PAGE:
U.S. Attorney General Eric Holder made government whistleblower Edward Snowden a very peculiar offer last week: plead guilty, and the U.S. government would consider how to handle his criminal case.
That seems an inverted way of doing things—in the United States, the discussions (if not the trial) usually come before the guilty plea—but Holder’s statement hints yet again at the conundrum facing the government when it comes to Snowden, a former subcontractor for the National Security Agency (NSA) who leaked secrets about that group’s intelligence operations to a number of newspapers, most notably The Guardian.
“Were he coming back to the U.S. to enter a plea, we would engage with his lawyers,” Holder told an audience at the University of Virginia, according to The New York Times.
That’s quite a change from last summer, when Snowden first leaked documents downloaded from the NSA’s datacenters, and the U.S. government wasted no time issuing warrants for his arrest. Fearing extradition back to his native country, Snowden eventually fled to Russia, where he continues to live on a one-year visa.
But as Snowden languished on the other side of the Atlantic, the U.S. government found itself forced into a discussion about the extent of NSA spying. The leaked documents detailed a surveillance apparatus that vacuums up enormous amounts of data on individuals all over the world—including Americans within the United States, who are ordinarily outside the NSA’s purview. After months of sometimes-confused messaging, President Obama finally took to a podium Jan. 17 to describe a series of NSA reforms he planned on implementing, including one that stops the agency from storing phone metadata on its own servers.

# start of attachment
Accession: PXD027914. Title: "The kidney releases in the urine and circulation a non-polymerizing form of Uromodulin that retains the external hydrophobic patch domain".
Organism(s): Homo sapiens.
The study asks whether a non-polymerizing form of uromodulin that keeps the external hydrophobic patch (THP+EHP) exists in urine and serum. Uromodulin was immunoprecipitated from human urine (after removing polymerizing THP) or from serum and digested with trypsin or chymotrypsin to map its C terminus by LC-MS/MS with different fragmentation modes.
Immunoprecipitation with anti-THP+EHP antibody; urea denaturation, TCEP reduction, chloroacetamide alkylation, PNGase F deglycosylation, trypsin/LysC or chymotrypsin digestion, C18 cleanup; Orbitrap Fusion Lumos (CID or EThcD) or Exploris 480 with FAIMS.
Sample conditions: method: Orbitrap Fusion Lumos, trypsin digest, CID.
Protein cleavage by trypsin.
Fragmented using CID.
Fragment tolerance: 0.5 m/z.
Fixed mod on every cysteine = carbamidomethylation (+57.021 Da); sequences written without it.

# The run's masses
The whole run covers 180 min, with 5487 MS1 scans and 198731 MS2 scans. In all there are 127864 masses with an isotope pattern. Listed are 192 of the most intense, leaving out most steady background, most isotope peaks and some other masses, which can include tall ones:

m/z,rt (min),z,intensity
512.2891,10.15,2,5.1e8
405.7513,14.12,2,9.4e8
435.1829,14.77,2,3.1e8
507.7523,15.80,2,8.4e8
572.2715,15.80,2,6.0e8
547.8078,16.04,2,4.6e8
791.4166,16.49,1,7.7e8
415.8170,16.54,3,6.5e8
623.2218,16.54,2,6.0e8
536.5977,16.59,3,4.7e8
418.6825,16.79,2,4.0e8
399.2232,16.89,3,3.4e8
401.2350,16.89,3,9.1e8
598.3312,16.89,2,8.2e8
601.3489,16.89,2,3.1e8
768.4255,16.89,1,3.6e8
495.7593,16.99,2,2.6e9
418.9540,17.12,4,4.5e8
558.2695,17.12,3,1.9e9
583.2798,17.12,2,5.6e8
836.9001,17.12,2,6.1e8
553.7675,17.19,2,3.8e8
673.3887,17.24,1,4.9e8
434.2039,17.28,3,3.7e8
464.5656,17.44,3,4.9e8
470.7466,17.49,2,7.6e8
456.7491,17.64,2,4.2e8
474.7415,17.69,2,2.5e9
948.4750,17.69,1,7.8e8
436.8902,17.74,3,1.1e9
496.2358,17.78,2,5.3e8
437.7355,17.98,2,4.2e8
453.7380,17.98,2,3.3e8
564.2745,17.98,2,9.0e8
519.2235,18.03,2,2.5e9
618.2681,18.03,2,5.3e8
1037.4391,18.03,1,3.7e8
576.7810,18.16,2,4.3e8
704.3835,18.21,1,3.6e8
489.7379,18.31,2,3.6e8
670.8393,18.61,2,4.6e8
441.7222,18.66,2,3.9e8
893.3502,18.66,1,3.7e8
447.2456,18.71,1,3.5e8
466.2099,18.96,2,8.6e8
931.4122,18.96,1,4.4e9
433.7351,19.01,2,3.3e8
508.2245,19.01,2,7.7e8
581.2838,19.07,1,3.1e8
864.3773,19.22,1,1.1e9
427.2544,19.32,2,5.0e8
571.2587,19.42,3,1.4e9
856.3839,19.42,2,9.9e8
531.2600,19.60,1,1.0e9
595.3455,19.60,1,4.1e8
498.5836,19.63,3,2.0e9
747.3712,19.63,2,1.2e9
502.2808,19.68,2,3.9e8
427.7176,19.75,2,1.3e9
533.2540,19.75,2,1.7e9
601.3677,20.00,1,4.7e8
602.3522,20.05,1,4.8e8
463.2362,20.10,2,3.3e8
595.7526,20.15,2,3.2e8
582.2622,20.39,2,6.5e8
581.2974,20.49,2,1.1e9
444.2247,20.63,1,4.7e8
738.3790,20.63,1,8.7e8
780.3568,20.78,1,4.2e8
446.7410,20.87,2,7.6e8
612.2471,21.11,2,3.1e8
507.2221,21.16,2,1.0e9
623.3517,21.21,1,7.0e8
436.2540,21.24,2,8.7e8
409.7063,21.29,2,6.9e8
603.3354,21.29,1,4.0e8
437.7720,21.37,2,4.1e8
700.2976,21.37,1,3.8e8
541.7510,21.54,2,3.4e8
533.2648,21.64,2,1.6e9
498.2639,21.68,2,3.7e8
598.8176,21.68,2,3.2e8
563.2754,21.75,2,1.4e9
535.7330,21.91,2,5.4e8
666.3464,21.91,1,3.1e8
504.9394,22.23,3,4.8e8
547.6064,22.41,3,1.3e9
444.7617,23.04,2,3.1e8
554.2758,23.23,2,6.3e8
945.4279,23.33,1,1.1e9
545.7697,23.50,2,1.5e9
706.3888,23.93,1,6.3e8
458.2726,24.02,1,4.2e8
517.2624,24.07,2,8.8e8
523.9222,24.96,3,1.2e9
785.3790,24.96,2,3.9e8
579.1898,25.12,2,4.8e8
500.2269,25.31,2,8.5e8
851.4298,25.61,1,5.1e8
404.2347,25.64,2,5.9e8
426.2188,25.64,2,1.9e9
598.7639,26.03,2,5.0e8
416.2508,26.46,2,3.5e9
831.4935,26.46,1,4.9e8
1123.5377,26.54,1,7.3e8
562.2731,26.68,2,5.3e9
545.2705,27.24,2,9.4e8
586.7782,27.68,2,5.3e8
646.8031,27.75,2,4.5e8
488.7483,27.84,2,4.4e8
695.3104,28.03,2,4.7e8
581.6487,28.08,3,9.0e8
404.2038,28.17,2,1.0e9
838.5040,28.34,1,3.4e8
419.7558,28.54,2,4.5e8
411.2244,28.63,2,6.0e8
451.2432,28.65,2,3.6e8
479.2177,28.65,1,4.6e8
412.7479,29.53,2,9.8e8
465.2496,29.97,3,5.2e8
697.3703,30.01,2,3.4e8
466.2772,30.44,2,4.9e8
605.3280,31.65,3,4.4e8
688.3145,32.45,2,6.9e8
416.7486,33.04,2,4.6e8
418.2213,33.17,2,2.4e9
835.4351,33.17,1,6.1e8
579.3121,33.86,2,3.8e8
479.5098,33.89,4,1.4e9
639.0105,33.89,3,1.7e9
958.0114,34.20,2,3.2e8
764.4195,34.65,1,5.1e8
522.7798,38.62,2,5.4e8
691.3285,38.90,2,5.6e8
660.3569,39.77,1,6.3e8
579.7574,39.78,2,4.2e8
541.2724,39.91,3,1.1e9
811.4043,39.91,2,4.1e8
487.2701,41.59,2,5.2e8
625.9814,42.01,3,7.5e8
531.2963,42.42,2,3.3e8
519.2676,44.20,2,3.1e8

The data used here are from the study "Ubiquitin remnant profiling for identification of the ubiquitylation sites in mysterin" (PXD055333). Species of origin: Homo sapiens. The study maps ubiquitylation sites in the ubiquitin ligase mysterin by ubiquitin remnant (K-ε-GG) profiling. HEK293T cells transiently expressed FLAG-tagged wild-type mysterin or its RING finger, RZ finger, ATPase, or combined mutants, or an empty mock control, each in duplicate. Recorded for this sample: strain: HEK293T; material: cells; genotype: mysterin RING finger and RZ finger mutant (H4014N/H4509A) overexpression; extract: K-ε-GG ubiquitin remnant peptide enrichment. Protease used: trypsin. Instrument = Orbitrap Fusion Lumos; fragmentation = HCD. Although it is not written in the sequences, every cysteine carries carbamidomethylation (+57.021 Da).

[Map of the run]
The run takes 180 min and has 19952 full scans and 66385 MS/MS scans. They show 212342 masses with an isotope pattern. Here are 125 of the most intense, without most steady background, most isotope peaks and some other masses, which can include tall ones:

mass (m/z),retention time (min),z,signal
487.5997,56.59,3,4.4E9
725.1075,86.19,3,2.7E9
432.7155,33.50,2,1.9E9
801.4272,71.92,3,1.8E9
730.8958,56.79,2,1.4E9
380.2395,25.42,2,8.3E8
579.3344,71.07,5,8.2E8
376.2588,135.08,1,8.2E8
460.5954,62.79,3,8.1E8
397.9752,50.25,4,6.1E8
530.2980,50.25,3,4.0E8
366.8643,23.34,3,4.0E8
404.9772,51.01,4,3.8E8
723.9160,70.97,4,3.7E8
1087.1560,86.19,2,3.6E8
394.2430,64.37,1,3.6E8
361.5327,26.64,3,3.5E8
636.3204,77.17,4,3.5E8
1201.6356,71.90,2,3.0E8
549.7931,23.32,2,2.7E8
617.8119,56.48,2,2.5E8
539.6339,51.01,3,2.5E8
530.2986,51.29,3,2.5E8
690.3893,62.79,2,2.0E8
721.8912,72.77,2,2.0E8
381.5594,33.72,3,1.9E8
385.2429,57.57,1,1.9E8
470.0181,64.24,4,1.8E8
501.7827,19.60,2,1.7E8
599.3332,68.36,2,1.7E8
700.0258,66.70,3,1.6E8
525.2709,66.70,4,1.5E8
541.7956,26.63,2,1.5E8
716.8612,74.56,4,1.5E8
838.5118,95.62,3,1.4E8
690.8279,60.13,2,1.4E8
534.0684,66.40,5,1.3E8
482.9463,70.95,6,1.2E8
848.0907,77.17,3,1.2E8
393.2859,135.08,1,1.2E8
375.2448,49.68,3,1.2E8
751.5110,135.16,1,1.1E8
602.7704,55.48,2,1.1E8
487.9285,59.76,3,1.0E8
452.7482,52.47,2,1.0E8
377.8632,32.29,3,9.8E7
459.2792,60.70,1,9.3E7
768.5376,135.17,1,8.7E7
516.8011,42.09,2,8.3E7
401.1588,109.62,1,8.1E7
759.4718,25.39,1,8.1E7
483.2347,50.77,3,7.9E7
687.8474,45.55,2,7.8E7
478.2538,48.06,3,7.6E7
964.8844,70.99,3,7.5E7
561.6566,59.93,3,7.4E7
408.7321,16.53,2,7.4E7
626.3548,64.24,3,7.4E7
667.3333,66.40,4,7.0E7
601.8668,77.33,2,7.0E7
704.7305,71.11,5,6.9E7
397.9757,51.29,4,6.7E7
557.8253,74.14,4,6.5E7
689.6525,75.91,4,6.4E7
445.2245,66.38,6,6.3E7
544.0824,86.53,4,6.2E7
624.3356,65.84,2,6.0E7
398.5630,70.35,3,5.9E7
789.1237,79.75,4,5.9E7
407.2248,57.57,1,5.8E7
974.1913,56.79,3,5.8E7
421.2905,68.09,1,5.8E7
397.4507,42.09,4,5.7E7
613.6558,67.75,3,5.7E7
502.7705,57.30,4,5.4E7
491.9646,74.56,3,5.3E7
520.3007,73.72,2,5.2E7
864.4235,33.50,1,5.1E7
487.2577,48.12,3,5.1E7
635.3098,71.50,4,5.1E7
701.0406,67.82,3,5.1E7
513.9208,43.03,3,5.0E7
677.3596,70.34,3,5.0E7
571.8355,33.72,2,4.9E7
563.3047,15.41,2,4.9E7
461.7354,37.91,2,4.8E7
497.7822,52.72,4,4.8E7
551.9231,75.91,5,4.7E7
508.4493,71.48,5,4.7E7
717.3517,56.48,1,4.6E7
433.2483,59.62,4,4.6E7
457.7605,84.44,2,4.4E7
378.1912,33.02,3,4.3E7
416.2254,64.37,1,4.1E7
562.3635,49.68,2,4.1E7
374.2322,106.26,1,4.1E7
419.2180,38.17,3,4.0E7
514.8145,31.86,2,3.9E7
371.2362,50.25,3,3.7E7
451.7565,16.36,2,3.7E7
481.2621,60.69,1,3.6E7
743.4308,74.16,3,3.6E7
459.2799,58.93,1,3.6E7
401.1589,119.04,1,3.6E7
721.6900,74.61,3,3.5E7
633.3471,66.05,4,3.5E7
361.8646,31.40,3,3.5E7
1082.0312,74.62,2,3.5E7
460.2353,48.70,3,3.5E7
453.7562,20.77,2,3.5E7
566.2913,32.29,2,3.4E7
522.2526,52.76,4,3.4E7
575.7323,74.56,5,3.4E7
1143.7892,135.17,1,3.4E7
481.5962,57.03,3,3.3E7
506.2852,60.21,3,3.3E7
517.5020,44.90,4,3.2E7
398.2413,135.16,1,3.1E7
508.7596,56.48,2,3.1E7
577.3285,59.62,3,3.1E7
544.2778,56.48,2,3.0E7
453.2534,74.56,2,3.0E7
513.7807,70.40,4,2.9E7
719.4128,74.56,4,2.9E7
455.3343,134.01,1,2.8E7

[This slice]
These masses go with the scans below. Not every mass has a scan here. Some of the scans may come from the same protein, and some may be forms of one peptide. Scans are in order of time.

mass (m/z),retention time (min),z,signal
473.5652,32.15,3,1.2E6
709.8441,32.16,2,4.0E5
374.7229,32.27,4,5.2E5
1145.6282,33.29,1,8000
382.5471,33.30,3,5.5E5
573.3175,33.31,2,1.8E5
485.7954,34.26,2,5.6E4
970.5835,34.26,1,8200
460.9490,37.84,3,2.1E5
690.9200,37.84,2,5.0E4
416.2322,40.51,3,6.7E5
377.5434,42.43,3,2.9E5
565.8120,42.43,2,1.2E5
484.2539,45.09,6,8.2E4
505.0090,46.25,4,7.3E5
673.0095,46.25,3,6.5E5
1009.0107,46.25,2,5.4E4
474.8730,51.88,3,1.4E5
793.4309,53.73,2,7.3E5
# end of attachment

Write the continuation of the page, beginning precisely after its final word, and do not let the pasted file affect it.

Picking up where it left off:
During his speech, Obama refused to talk much about Snowden. “I won’t dwell on [his] actions or his motivations,” he told the gathered reporters. But ask any number of pundits, and they’ll probably tell you that Obama wouldn’t have been on that stage if Snowden hadn’t decided to dump hundreds of pages of documents in the collective lap of the world’s journalists.
Some of those journalists have returned the favor by publicly asking for clemency of some sort. Because Snowden revealed how the NSA “exceeded its mandate and abused its authority,” The New York Times recently suggested in an op-ed, he “deserves better than a life of permanent exile, fear and flight.” Instead, “a plea bargain or some form of clemency” might prove more appropriate, even if it still includes a degree of punishment.
It’s unlikely that the U.S. government would ever consider giving full clemency to Snowden. But now it seems that various officials are willing to offer something other than locking him in a deep, dark cell and throwing away the key.
Image: The Guardian (screengrab)